DNA-based robots can perform simple computation to detect cell type, then offload cargo, say US researchers

Researchers in the US have created a DNA-based nanorobot that can work its way through cell cultures, delivering cargo only at specific targets. The development could pave the way for programmable therapeutics, in which nanorobots would provide medical treatment only to certain types of cell or tissue. 


Source: © AAAS

The DNA barrel only opens to release its cargo at specific cells

The field of nanomachines has taken off in recent years, mostly thanks to so-called DNA origami. In this technique, DNA strands can be folded controllably into a structure, onto which different molecules can be attached. Researchers have already shown that structures built using DNA origami can perform basic robotic tasks, such as sensing, computation and targeting cells. But, says biophysicist Shawn Douglas at Harvard Medical School in Boston, Massachusetts, no one has ever combined these tasks to do something more sophisticated, such as cell-targeted cargo delivery. 

Douglas, together with his colleagues, has now done this with a hexagonal, barrel-shaped DNA robot. The robot is just 35nm across and 45nm long, and is hinged at the base to clasp and unclasp in a clam-like manner. At the top, the barrel has ’locks’ made of short DNA molecules that unlock when they bind with antigen ’keys’, releasing the barrel’s cargo, such as antibodies.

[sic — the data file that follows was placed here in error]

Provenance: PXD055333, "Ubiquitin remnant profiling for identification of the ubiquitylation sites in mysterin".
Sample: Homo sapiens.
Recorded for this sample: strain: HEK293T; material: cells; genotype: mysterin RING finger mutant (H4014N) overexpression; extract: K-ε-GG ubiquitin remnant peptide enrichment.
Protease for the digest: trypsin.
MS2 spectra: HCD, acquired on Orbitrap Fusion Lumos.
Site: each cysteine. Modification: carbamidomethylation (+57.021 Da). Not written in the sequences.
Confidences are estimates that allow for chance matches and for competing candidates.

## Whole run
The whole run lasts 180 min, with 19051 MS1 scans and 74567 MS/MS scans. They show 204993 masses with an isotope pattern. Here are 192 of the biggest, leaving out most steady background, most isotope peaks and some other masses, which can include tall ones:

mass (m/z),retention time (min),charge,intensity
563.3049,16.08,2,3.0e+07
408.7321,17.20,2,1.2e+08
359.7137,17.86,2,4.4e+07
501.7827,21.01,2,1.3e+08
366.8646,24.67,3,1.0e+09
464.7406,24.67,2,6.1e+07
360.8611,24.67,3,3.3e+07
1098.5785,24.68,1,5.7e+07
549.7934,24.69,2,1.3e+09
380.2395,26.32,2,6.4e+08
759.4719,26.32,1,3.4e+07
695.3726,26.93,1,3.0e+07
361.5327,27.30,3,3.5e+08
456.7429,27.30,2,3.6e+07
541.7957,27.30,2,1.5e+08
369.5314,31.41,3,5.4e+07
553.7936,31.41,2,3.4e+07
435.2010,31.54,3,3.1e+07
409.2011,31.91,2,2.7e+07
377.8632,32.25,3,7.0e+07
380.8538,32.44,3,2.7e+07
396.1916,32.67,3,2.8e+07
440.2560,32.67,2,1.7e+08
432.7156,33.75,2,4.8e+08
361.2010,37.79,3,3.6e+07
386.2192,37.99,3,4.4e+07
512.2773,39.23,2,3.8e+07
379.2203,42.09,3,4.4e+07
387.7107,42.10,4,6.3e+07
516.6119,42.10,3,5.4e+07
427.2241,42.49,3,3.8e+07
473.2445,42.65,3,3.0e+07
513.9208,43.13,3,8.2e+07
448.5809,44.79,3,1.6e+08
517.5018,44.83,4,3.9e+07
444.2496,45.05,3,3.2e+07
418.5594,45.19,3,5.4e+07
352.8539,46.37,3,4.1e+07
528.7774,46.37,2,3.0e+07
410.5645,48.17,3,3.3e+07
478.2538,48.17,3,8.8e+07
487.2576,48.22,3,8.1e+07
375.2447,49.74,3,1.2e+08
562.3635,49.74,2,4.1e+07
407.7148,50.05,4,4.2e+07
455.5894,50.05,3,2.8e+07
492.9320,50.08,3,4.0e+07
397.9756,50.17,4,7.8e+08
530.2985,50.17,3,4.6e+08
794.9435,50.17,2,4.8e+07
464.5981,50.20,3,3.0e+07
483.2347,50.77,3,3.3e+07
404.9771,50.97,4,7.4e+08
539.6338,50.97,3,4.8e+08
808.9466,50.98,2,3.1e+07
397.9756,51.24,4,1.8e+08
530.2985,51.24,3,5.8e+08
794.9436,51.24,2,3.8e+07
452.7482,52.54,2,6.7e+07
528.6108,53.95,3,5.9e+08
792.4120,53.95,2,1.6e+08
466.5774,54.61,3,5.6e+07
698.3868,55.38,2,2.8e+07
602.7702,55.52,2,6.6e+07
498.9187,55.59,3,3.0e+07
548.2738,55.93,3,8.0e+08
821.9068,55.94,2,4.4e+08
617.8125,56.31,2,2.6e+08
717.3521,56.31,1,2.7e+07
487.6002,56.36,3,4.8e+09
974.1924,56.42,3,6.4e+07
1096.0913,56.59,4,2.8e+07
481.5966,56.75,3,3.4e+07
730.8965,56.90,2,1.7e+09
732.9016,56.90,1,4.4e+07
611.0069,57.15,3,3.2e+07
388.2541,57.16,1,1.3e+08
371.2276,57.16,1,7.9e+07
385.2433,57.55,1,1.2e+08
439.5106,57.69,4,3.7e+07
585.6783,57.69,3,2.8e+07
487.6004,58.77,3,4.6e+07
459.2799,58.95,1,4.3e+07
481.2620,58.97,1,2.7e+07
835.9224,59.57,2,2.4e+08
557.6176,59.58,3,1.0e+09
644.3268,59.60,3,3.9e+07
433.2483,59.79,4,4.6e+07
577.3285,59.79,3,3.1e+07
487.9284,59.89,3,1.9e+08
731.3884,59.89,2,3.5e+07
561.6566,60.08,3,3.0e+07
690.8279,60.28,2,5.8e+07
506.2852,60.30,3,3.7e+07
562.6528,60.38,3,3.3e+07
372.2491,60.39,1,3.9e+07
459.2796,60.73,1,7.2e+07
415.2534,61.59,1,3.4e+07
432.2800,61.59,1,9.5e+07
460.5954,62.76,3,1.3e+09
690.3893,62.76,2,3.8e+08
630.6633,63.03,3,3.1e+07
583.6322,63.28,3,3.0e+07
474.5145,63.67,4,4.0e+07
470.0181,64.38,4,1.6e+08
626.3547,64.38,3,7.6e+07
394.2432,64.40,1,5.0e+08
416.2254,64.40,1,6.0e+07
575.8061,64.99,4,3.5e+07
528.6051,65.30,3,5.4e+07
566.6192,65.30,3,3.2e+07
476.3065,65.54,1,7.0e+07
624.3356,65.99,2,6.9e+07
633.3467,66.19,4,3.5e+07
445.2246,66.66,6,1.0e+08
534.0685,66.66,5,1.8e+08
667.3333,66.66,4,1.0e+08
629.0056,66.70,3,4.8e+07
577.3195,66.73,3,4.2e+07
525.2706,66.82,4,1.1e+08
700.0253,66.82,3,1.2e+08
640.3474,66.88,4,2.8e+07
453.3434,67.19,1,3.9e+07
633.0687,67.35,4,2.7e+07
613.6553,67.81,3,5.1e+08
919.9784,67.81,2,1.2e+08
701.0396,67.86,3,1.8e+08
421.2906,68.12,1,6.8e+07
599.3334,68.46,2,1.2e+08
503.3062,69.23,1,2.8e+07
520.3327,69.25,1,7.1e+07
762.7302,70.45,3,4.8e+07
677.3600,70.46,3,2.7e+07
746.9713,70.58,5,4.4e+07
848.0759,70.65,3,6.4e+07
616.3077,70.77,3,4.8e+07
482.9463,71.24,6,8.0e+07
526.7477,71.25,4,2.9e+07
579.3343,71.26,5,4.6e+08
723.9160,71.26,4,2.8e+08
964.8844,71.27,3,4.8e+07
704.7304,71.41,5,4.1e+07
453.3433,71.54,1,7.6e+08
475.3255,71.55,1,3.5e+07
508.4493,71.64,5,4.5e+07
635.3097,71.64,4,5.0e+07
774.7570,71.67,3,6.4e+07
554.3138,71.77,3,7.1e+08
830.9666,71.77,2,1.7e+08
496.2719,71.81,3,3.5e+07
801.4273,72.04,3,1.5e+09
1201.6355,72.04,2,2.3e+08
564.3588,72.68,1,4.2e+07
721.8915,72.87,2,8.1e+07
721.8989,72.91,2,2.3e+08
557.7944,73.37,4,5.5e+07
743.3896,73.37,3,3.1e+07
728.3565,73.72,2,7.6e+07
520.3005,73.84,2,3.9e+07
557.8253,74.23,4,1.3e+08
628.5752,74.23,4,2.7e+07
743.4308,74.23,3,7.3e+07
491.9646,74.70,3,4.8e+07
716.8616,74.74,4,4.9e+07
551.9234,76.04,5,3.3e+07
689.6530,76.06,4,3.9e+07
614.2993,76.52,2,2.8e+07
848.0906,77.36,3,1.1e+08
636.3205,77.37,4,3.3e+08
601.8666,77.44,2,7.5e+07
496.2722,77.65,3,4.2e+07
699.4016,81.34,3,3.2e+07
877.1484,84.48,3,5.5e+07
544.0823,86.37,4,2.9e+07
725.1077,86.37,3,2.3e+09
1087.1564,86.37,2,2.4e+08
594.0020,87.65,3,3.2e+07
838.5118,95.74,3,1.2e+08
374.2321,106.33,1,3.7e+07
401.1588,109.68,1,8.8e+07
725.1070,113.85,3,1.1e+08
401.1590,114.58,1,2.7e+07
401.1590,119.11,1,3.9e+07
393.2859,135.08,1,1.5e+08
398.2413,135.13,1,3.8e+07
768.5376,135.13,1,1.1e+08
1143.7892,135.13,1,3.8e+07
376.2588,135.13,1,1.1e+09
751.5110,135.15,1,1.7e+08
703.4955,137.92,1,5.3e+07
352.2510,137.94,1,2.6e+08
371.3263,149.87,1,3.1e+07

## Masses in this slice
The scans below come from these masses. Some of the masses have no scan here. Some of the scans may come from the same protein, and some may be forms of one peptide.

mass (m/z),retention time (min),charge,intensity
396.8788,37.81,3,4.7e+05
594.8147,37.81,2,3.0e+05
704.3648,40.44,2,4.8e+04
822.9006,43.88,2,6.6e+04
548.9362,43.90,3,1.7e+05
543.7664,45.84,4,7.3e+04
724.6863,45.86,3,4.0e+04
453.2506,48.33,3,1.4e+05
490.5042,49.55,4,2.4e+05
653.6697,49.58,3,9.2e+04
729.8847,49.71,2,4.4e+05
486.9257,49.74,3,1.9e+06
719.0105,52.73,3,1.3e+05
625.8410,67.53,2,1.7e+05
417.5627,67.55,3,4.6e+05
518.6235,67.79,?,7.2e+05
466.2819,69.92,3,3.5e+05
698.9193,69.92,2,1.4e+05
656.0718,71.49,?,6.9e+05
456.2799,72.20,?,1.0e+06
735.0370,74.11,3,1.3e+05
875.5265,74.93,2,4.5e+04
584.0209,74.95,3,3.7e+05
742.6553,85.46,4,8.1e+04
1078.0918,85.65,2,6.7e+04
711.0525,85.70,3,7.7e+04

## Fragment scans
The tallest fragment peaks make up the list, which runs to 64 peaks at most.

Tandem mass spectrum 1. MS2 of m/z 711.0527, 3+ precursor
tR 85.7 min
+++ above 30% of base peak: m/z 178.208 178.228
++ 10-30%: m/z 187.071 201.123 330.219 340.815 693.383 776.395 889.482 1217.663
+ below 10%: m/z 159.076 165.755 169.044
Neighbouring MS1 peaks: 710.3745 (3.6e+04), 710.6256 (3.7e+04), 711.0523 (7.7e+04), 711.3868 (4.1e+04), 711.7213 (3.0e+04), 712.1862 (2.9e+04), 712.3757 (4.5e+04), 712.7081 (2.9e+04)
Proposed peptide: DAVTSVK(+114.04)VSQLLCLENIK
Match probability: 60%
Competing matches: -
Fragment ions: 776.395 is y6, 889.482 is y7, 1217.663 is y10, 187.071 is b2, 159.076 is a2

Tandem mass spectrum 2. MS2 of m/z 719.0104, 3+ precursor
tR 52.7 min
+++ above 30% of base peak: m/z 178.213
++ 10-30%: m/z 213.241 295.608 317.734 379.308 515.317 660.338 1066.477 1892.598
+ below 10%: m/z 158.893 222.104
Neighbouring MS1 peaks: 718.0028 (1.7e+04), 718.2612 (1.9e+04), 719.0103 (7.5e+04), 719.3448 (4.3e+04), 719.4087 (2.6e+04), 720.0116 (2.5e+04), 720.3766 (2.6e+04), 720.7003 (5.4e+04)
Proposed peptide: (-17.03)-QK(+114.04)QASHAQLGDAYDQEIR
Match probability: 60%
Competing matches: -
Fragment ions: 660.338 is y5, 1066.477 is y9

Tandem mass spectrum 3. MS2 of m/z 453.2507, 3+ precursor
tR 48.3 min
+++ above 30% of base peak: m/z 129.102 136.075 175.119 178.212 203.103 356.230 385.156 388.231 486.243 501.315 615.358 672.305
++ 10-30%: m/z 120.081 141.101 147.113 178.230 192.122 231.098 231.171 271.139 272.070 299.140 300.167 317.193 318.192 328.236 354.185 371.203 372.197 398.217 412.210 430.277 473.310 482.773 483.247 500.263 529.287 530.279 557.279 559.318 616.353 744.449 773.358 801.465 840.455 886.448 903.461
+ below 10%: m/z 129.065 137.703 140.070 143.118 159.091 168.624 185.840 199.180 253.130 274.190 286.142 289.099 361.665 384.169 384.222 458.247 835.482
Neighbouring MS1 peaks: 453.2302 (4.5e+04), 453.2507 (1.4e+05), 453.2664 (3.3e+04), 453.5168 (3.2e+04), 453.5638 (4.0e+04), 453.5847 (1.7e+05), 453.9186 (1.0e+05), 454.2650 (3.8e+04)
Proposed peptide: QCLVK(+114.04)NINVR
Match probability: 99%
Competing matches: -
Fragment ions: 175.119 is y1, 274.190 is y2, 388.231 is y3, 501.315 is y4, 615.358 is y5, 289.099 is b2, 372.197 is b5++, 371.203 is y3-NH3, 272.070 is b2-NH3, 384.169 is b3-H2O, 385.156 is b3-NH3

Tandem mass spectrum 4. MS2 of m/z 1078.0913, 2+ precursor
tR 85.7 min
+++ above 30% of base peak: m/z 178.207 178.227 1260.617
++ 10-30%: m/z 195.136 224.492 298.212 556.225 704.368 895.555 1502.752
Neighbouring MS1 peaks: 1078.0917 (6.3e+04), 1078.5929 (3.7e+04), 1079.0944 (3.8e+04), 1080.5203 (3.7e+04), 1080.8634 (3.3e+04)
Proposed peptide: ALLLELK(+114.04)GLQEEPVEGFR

In the researchers’ experiment, billions of nanorobots were released into mixed cell cultures. The nanorobots diffused around, coming into contact with different types of cell. To cells without the appropriate surface key - that is, the right antigen combination - the nanorobots did nothing. However, when a nanorobot came across a cell with the correct antigen combination, its locks opened and the cargo was released - in some instances, killing the cell. 

’It is impressive, and I am amazed it worked so nicely and cleanly,’ says Milan Stojanovic, who researches autonomous therapeutic devices at Columbia University in New York, US. ’It’s surely an important contribution and crucial step in the right direction.’ 

Ehud Shapiro, an expert in the crossover between computer science and molecular biology at the Weizmann Institute of Science in Israel, is also impressed. ’This pioneering and elegant work brings us closer to realising the vision of programmable drugs based on autonomous, programmable devices,’ he says. 

Douglas says his group is seeing whether they can achieve similar results in mice but he thinks the nanorobots may not be restricted to programmable therapeutics. They could be used for ’diagnostic and even non-medical applications ... anywhere that electronic devices would be too large,’ he says. 

Jon Cartwright